It looks like a New Haven rabbi is giving subway nap hero Isaac Theil a run for his money—literally. Noach Muroff, a high school teacher at Yeshiva of New Haven, is making headlines after a desk he bought for $150 on Craigslist turned out to have $98,000 inside, which he promptly returned to the owner.
I spoke to Muroff about the discovery, which occurred a few days before Rosh Hashanah in early September. He and his wife had been looking to buy a new desk for a few weeks before settling on one they found on Craigslist. They contacted the seller, and Muroff and a friend went to her house to purchase the desk, which they loaded into a van and brought to Muroff’s house. Once there, though, the desk wouldn’t fit through the door of the room it was intended for, too big by a fraction of an inch, Muroff explained. They tried to take the door off its hinges, but that didn’t work, and so they set about removing the top of the desk, which required detaching two file cabinets that were affixed to the desk.
“We detached these drawers and removed the top, and behind it was this bag,” Muroff said. In it they found stacks of cash in 2,000 and 5,000 bundles, adding up to $98,000 in total. “We counted it up a few times to be sure,” he said. “We were laughing at each other in disbelief, we were in total shock.”
“This only happens in the movies,” Muroff told his wife.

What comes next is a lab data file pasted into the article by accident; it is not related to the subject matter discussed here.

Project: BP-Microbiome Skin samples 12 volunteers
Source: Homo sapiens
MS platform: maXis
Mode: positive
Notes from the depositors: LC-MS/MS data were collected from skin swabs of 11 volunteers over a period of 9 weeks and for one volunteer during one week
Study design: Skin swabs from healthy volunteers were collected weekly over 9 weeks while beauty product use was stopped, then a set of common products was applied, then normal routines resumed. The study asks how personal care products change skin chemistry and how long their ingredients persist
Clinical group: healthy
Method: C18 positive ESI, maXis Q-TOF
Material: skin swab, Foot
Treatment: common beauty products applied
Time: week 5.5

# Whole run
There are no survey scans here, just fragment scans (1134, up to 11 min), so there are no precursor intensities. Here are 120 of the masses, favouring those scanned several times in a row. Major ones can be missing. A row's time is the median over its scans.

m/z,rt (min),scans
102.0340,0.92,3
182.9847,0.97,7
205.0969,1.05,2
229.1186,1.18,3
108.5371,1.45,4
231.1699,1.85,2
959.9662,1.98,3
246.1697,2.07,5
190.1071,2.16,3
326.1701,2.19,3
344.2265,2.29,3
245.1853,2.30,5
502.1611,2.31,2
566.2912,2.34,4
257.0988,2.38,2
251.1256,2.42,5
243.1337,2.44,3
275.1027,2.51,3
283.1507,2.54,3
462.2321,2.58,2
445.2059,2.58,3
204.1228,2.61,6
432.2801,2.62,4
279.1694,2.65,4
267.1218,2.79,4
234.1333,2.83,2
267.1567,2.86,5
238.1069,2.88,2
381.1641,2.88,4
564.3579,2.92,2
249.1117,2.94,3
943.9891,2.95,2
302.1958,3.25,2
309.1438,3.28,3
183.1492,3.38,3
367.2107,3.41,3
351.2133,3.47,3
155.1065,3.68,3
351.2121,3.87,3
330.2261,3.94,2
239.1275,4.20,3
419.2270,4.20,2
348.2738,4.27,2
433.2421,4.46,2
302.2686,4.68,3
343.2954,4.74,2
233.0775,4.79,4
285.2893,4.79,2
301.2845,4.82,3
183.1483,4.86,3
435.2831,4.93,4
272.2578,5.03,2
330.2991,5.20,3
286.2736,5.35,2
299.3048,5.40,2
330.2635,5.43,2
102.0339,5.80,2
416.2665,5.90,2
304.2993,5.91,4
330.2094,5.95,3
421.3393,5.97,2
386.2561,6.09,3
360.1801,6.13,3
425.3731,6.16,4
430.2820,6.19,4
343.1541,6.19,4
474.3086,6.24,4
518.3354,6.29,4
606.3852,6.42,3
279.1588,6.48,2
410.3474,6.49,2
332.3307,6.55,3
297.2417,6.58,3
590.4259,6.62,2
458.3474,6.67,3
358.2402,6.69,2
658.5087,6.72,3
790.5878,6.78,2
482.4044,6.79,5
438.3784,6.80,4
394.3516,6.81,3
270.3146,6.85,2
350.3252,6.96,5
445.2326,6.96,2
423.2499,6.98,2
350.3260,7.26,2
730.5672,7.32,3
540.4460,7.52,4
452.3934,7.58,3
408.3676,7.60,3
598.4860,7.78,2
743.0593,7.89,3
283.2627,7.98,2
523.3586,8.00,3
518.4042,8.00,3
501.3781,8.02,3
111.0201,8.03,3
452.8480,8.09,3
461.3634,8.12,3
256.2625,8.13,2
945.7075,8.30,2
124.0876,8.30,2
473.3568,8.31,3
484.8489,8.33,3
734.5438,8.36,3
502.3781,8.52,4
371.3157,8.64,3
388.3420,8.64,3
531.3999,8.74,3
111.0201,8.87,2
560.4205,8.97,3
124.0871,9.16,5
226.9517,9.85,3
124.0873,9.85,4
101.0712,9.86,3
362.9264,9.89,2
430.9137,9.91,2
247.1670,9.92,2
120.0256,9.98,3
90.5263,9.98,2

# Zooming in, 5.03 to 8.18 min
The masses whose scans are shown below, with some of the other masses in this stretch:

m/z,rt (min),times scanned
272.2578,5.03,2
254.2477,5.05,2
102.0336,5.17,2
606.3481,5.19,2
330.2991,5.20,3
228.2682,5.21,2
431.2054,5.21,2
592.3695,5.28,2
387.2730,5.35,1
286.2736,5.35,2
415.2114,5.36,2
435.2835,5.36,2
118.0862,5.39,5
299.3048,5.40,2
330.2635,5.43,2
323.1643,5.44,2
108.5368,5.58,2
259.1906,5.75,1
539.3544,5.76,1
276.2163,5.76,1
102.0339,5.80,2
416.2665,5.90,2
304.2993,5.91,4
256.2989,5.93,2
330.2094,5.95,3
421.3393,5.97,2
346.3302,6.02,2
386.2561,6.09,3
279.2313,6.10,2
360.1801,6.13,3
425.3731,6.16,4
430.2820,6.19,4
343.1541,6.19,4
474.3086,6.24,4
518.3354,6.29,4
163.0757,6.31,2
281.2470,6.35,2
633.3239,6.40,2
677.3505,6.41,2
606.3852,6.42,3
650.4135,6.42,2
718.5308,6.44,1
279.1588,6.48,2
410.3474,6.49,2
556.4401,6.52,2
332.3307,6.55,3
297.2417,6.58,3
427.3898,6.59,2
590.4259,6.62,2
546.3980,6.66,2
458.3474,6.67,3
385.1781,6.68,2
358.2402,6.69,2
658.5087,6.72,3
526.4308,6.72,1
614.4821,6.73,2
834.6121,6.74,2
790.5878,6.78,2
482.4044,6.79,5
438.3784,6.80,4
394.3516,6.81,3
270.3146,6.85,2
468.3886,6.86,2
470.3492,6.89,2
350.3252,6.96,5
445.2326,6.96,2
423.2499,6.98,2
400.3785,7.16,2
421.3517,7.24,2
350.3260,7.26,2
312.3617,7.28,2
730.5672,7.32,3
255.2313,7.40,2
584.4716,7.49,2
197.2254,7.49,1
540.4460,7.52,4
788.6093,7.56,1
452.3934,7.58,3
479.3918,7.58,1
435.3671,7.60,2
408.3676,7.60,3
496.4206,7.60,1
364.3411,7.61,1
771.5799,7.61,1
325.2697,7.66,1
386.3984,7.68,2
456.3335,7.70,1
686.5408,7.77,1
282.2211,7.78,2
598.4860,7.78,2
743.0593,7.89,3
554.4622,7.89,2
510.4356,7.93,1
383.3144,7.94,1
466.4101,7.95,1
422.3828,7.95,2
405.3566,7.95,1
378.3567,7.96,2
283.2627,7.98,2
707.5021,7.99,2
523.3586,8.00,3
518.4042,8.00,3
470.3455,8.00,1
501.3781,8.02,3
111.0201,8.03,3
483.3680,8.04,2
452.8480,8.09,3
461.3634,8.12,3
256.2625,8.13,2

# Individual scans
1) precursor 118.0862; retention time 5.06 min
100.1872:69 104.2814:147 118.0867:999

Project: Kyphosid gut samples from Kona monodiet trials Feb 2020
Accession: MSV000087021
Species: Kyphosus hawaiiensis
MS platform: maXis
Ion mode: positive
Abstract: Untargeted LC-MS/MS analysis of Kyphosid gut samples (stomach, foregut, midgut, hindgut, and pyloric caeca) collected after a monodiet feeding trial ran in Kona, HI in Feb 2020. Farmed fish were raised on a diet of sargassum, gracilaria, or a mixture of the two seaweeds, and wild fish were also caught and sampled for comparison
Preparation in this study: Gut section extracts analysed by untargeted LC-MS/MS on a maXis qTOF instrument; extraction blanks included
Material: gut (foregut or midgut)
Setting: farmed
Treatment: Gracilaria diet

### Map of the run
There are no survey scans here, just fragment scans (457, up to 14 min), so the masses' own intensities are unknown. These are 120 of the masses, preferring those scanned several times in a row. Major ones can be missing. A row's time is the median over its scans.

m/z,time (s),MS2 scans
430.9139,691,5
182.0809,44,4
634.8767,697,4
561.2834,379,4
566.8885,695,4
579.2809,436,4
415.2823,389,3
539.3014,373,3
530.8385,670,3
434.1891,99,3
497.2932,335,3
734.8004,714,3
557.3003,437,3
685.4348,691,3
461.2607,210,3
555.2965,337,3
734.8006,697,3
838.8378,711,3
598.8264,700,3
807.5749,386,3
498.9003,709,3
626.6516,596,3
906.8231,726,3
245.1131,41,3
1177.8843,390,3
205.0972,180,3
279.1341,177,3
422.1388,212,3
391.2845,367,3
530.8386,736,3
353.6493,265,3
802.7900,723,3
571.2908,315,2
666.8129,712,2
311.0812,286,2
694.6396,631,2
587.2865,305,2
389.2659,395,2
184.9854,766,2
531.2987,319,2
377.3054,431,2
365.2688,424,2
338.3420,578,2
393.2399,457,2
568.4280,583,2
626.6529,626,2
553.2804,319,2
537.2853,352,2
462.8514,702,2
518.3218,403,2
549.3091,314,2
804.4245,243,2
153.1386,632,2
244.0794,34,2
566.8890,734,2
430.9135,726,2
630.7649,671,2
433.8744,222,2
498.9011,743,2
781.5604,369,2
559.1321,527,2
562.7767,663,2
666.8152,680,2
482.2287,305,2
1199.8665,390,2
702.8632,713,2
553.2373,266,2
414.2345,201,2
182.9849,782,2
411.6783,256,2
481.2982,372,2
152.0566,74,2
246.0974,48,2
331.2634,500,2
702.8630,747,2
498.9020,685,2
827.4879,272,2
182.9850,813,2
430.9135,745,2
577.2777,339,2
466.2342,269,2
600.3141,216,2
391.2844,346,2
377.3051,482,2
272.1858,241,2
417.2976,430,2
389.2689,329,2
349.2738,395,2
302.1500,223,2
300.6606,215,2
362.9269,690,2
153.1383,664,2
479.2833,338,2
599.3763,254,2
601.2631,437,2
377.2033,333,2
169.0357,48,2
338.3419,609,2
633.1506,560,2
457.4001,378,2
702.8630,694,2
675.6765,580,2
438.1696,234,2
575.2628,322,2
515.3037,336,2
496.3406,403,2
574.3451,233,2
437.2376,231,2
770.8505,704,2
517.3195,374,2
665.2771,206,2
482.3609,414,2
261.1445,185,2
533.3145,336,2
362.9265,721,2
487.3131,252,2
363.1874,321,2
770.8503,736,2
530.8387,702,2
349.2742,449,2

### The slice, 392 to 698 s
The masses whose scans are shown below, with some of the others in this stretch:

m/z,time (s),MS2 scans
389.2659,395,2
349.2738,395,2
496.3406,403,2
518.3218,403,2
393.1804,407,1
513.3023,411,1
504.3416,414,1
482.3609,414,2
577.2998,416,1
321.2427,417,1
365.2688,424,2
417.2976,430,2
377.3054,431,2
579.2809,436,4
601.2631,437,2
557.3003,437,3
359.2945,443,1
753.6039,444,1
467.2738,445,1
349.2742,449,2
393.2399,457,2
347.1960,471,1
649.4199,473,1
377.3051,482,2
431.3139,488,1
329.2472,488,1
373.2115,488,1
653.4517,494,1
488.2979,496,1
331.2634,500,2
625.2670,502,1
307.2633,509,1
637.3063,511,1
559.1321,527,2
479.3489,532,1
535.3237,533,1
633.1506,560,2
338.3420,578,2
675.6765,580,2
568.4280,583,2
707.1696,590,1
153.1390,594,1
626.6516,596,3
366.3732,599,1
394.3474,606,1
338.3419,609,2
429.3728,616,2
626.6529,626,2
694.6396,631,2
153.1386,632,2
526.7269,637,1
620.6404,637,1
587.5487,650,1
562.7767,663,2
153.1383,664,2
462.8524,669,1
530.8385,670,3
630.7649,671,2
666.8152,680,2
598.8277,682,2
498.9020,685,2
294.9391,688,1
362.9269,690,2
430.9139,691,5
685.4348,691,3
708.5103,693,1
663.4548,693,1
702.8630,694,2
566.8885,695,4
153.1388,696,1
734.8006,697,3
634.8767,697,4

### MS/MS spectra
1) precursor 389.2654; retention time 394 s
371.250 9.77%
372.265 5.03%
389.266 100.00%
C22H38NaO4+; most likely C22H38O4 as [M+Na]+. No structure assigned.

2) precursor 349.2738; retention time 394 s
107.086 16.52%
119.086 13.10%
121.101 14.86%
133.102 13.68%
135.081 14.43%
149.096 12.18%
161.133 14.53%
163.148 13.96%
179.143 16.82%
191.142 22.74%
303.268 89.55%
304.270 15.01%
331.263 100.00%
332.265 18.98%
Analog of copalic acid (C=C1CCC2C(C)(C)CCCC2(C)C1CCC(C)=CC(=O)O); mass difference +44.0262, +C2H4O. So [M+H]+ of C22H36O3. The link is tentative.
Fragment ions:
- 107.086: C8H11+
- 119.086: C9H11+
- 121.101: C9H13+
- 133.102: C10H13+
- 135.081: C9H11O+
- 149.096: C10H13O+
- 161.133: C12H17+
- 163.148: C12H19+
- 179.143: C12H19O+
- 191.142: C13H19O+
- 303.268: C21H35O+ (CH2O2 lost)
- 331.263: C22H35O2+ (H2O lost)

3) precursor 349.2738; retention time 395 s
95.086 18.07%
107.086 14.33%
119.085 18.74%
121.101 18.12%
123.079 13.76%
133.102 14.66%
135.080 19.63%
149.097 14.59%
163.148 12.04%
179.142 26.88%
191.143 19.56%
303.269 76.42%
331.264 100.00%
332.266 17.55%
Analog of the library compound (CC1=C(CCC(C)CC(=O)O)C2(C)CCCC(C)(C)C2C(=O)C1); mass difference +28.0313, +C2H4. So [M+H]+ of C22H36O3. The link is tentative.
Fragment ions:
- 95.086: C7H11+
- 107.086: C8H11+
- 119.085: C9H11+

Within minutes, he said, they decided to return the money. The woman selling the desk had told them she bought it from Staples and assembled it herself, so the money was obviously hers. “We called her up to return the money to her, and she was ecstatic and beyond words, in total shock and disbelief that someone would call and return the money.” It was apparently her inheritance, which had fallen behind the desk drawer and was presumed lost.
“If Hashem wants us to have this $98,000, he will make sure we have it in a way he sees fit,” Muroff told me, laughing. “There’s a reason why it didn’t fit in the room and why we had to take the desk apart.”
Muroff and his wife brought their four children with them to the woman’s home to deliver the loot, so they could witness the good deed firsthand, Muroff explained. She gave him a handwritten note with the original $150 he had paid for the desk inside, and insisted on giving them a reward.
It wasn’t until a few months later that Muroff decided to go public with his Craigslist mitzvah. “One of the main reasons we decided to share this story was because we really want to publicize the fact of doing that which is right and that which is honest,” he told me. “That’s what a Jew is supposed to do.”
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